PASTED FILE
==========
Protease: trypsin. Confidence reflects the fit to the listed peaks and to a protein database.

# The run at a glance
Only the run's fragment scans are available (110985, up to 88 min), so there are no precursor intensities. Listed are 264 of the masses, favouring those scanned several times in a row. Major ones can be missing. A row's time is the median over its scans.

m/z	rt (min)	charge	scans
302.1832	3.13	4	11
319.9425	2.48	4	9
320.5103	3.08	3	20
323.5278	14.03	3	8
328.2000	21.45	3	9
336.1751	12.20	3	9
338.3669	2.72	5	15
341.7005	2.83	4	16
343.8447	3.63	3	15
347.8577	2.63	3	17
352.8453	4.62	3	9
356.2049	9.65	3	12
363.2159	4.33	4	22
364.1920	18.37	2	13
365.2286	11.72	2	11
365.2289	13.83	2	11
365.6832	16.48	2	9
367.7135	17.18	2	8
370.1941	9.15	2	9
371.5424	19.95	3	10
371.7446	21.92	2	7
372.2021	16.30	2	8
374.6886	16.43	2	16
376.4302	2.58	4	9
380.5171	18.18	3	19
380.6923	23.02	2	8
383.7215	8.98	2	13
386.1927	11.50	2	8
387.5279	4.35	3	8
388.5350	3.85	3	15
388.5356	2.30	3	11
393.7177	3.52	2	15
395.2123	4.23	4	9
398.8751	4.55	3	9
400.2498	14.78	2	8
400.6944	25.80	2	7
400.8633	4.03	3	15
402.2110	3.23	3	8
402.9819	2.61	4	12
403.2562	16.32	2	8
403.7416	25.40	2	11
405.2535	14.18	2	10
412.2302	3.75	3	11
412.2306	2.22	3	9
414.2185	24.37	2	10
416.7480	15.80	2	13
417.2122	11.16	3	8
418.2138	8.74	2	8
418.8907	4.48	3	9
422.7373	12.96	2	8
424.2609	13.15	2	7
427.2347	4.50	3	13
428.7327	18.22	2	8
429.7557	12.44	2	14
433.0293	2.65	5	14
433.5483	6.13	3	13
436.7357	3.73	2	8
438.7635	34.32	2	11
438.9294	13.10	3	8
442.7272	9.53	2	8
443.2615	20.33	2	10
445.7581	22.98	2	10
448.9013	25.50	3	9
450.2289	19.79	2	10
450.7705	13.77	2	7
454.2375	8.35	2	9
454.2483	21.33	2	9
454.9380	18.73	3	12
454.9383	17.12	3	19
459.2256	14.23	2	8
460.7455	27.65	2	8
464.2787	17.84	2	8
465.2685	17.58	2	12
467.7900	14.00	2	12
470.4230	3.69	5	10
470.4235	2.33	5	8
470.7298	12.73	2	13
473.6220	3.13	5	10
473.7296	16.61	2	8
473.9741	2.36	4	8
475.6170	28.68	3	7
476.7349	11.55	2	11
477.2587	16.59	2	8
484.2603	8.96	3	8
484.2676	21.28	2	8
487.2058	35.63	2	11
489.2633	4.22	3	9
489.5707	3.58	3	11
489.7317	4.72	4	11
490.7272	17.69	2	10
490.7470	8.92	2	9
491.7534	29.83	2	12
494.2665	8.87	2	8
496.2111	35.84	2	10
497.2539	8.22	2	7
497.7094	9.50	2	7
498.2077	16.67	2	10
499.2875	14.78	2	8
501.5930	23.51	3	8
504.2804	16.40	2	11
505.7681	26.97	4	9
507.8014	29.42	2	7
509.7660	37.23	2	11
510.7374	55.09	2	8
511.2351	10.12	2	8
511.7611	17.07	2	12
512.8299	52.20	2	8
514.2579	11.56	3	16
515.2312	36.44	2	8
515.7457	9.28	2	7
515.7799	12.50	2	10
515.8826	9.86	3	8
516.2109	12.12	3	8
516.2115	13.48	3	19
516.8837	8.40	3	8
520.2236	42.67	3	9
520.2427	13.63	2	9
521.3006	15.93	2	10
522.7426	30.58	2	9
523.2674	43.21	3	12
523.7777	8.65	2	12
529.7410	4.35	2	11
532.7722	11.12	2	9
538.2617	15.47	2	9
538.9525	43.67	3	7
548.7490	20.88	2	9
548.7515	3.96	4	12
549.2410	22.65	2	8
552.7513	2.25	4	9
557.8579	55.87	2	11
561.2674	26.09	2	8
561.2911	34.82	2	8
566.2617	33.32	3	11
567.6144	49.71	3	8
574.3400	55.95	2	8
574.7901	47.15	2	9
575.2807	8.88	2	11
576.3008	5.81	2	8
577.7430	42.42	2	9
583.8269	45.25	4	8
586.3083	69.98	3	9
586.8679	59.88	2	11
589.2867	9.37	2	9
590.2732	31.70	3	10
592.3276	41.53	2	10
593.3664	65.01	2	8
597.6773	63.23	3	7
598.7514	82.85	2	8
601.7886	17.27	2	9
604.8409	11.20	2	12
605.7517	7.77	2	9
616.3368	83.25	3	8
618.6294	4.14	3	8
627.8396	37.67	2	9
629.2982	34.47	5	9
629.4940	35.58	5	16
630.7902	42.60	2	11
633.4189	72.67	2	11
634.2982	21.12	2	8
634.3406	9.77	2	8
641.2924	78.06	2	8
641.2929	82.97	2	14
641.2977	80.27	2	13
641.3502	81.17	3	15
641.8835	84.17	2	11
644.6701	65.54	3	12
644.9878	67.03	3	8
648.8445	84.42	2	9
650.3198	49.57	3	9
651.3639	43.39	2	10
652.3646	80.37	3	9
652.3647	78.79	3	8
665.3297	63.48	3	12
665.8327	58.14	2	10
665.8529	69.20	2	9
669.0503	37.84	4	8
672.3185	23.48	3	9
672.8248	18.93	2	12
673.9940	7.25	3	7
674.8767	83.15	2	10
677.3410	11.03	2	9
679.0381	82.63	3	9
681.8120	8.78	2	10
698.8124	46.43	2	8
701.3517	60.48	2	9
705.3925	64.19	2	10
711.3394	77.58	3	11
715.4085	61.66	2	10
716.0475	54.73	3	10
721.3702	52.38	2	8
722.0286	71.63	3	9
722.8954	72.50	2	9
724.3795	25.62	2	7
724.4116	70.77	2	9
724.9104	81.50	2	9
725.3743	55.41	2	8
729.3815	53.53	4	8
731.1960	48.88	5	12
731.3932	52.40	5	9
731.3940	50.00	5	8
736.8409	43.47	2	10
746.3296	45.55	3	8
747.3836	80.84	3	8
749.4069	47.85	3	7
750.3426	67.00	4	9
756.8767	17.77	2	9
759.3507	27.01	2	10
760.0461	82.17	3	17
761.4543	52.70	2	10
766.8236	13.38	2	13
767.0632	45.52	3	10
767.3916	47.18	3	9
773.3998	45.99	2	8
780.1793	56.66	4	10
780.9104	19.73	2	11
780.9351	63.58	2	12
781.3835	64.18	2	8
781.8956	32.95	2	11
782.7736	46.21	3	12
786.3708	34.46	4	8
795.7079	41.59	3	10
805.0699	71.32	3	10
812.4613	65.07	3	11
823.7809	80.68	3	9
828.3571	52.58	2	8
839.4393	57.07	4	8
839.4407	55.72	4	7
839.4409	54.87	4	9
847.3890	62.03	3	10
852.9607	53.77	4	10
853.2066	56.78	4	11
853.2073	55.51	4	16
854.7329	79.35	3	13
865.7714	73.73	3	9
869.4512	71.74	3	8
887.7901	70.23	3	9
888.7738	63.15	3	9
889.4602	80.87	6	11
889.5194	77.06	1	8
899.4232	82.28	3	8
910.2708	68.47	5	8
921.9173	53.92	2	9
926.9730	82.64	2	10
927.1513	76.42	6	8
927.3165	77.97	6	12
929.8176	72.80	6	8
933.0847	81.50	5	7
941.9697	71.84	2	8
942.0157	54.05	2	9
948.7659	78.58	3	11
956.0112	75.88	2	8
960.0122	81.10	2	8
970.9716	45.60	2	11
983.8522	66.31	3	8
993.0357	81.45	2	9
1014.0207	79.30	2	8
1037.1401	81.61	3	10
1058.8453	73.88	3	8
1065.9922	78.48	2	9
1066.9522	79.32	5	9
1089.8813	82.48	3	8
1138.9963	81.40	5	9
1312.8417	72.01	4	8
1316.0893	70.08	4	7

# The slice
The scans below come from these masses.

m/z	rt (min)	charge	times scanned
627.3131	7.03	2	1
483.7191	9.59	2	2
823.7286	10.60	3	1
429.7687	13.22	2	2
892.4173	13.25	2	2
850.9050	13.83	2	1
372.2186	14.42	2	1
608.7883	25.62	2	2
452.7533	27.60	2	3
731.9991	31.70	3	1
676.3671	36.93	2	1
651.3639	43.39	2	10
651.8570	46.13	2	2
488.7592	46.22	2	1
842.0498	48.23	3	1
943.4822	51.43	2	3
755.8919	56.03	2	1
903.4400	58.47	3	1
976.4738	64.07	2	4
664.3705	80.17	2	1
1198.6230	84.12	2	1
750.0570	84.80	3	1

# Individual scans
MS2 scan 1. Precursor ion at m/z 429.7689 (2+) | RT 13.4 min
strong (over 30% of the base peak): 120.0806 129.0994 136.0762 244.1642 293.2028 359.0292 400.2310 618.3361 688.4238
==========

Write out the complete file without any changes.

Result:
Protease: trypsin. Confidence reflects the fit to the listed peaks and to a protein database.

# The run at a glance
Only the run's fragment scans are available (110985, up to 88 min), so there are no precursor intensities. Listed are 264 of the masses, favouring those scanned several times in a row. Major ones can be missing. A row's time is the median over its scans.

m/z	rt (min)	charge	scans
302.1832	3.13	4	11
319.9425	2.48	4	9
320.5103	3.08	3	20
323.5278	14.03	3	8
328.2000	21.45	3	9
336.1751	12.20	3	9
338.3669	2.72	5	15
341.7005	2.83	4	16
343.8447	3.63	3	15
347.8577	2.63	3	17
352.8453	4.62	3	9
356.2049	9.65	3	12
363.2159	4.33	4	22
364.1920	18.37	2	13
365.2286	11.72	2	11
365.2289	13.83	2	11
365.6832	16.48	2	9
367.7135	17.18	2	8
370.1941	9.15	2	9
371.5424	19.95	3	10
371.7446	21.92	2	7
372.2021	16.30	2	8
374.6886	16.43	2	16
376.4302	2.58	4	9
380.5171	18.18	3	19
380.6923	23.02	2	8
383.7215	8.98	2	13
386.1927	11.50	2	8
387.5279	4.35	3	8
388.5350	3.85	3	15
388.5356	2.30	3	11
393.7177	3.52	2	15
395.2123	4.23	4	9
398.8751	4.55	3	9
400.2498	14.78	2	8
400.6944	25.80	2	7
400.8633	4.03	3	15
402.2110	3.23	3	8
402.9819	2.61	4	12
403.2562	16.32	2	8
403.7416	25.40	2	11
405.2535	14.18	2	10
412.2302	3.75	3	11
412.2306	2.22	3	9
414.2185	24.37	2	10
416.7480	15.80	2	13
417.2122	11.16	3	8
418.2138	8.74	2	8
418.8907	4.48	3	9
422.7373	12.96	2	8
424.2609	13.15	2	7
427.2347	4.50	3	13
428.7327	18.22	2	8
429.7557	12.44	2	14
433.0293	2.65	5	14
433.5483	6.13	3	13
436.7357	3.73	2	8
438.7635	34.32	2	11
438.9294	13.10	3	8
442.7272	9.53	2	8
443.2615	20.33	2	10
445.7581	22.98	2	10
448.9013	25.50	3	9
450.2289	19.79	2	10
450.7705	13.77	2	7
454.2375	8.35	2	9
454.2483	21.33	2	9
454.9380	18.73	3	12
454.9383	17.12	3	19
459.2256	14.23	2	8
460.7455	27.65	2	8
464.2787	17.84	2	8
465.2685	17.58	2	12
467.7900	14.00	2	12
470.4230	3.69	5	10
470.4235	2.33	5	8
470.7298	12.73	2	13
473.6220	3.13	5	10
473.7296	16.61	2	8
473.9741	2.36	4	8
475.6170	28.68	3	7
476.7349	11.55	2	11
477.2587	16.59	2	8
484.2603	8.96	3	8
484.2676	21.28	2	8
487.2058	35.63	2	11
489.2633	4.22	3	9
489.5707	3.58	3	11
489.7317	4.72	4	11
490.7272	17.69	2	10
490.7470	8.92	2	9
491.7534	29.83	2	12
494.2665	8.87	2	8
496.2111	35.84	2	10
497.2539	8.22	2	7
497.7094	9.50	2	7
498.2077	16.67	2	10
499.2875	14.78	2	8
501.5930	23.51	3	8
504.2804	16.40	2	11
505.7681	26.97	4	9
507.8014	29.42	2	7
509.7660	37.23	2	11
510.7374	55.09	2	8
511.2351	10.12	2	8
511.7611	17.07	2	12
512.8299	52.20	2	8
514.2579	11.56	3	16
515.2312	36.44	2	8
515.7457	9.28	2	7
515.7799	12.50	2	10
515.8826	9.86	3	8
516.2109	12.12	3	8
516.2115	13.48	3	19
516.8837	8.40	3	8
520.2236	42.67	3	9
520.2427	13.63	2	9
521.3006	15.93	2	10
522.7426	30.58	2	9
523.2674	43.21	3	12
523.7777	8.65	2	12
529.7410	4.35	2	11
532.7722	11.12	2	9
538.2617	15.47	2	9
538.9525	43.67	3	7
548.7490	20.88	2	9
548.7515	3.96	4	12
549.2410	22.65	2	8
552.7513	2.25	4	9
557.8579	55.87	2	11
561.2674	26.09	2	8
561.2911	34.82	2	8
566.2617	33.32	3	11
567.6144	49.71	3	8
574.3400	55.95	2	8
574.7901	47.15	2	9
575.2807	8.88	2	11
576.3008	5.81	2	8
577.7430	42.42	2	9
583.8269	45.25	4	8
586.3083	69.98	3	9
586.8679	59.88	2	11
589.2867	9.37	2	9
590.2732	31.70	3	10
592.3276	41.53	2	10
593.3664	65.01	2	8
597.6773	63.23	3	7
598.7514	82.85	2	8
601.7886	17.27	2	9
604.8409	11.20	2	12
605.7517	7.77	2	9
616.3368	83.25	3	8
618.6294	4.14	3	8
627.8396	37.67	2	9
629.2982	34.47	5	9
629.4940	35.58	5	16
630.7902	42.60	2	11
633.4189	72.67	2	11
634.2982	21.12	2	8
634.3406	9.77	2	8
641.2924	78.06	2	8
641.2929	82.97	2	14
641.2977	80.27	2	13
641.3502	81.17	3	15
641.8835	84.17	2	11
644.6701	65.54	3	12
644.9878	67.03	3	8
648.8445	84.42	2	9
650.3198	49.57	3	9
651.3639	43.39	2	10
652.3646	80.37	3	9
652.3647	78.79	3	8
665.3297	63.48	3	12
665.8327	58.14	2	10
665.8529	69.20	2	9
669.0503	37.84	4	8
672.3185	23.48	3	9
672.8248	18.93	2	12
673.9940	7.25	3	7
674.8767	83.15	2	10
677.3410	11.03	2	9
679.0381	82.63	3	9
681.8120	8.78	2	10
698.8124	46.43	2	8
701.3517	60.48	2	9
705.3925	64.19	2	10
711.3394	77.58	3	11
715.4085	61.66	2	10
716.0475	54.73	3	10
721.3702	52.38	2	8
722.0286	71.63	3	9
722.8954	72.50	2	9
724.3795	25.62	2	7
724.4116	70.77	2	9
724.9104	81.50	2	9
725.3743	55.41	2	8
729.3815	53.53	4	8
731.1960	48.88	5	12
731.3932	52.40	5	9
731.3940	50.00	5	8
736.8409	43.47	2	10
746.3296	45.55	3	8
747.3836	80.84	3	8
749.4069	47.85	3	7
750.3426	67.00	4	9
756.8767	17.77	2	9
759.3507	27.01	2	10
760.0461	82.17	3	17
761.4543	52.70	2	10
766.8236	13.38	2	13
767.0632	45.52	3	10
767.3916	47.18	3	9
773.3998	45.99	2	8
780.1793	56.66	4	10
780.9104	19.73	2	11
780.9351	63.58	2	12
781.3835	64.18	2	8
781.8956	32.95	2	11
782.7736	46.21	3	12
786.3708	34.46	4	8
795.7079	41.59	3	10
805.0699	71.32	3	10
812.4613	65.07	3	11
823.7809	80.68	3	9
828.3571	52.58	2	8
839.4393	57.07	4	8
839.4407	55.72	4	7
839.4409	54.87	4	9
847.3890	62.03	3	10
852.9607	53.77	4	10
853.2066	56.78	4	11
853.2073	55.51	4	16
854.7329	79.35	3	13
865.7714	73.73	3	9
869.4512	71.74	3	8
887.7901	70.23	3	9
888.7738	63.15	3	9
889.4602	80.87	6	11
889.5194	77.06	1	8
899.4232	82.28	3	8
910.2708	68.47	5	8
921.9173	53.92	2	9
926.9730	82.64	2	10
927.1513	76.42	6	8
927.3165	77.97	6	12
929.8176	72.80	6	8
933.0847	81.50	5	7
941.9697	71.84	2	8
942.0157	54.05	2	9
948.7659	78.58	3	11
956.0112	75.88	2	8
960.0122	81.10	2	8
970.9716	45.60	2	11
983.8522	66.31	3	8
993.0357	81.45	2	9
1014.0207	79.30	2	8
1037.1401	81.61	3	10
1058.8453	73.88	3	8
1065.9922	78.48	2	9
1066.9522	79.32	5	9
1089.8813	82.48	3	8
1138.9963	81.40	5	9
1312.8417	72.01	4	8
1316.0893	70.08	4	7

# The slice
The scans below come from these masses.

m/z	rt (min)	charge	times scanned
627.3131	7.03	2	1
483.7191	9.59	2	2
823.7286	10.60	3	1
429.7687	13.22	2	2
892.4173	13.25	2	2
850.9050	13.83	2	1
372.2186	14.42	2	1
608.7883	25.62	2	2
452.7533	27.60	2	3
731.9991	31.70	3	1
676.3671	36.93	2	1
651.3639	43.39	2	10
651.8570	46.13	2	2
488.7592	46.22	2	1
842.0498	48.23	3	1
943.4822	51.43	2	3
755.8919	56.03	2	1
903.4400	58.47	3	1
976.4738	64.07	2	4
664.3705	80.17	2	1
1198.6230	84.12	2	1
750.0570	84.80	3	1

# Individual scans
MS2 scan 1. Precursor ion at m/z 429.7689 (2+) | RT 13.4 min
strong (over 30% of the base peak): 120.0806 129.0994 136.0762 244.1642 293.2028 359.0292 400.2310 618.3361 688.4238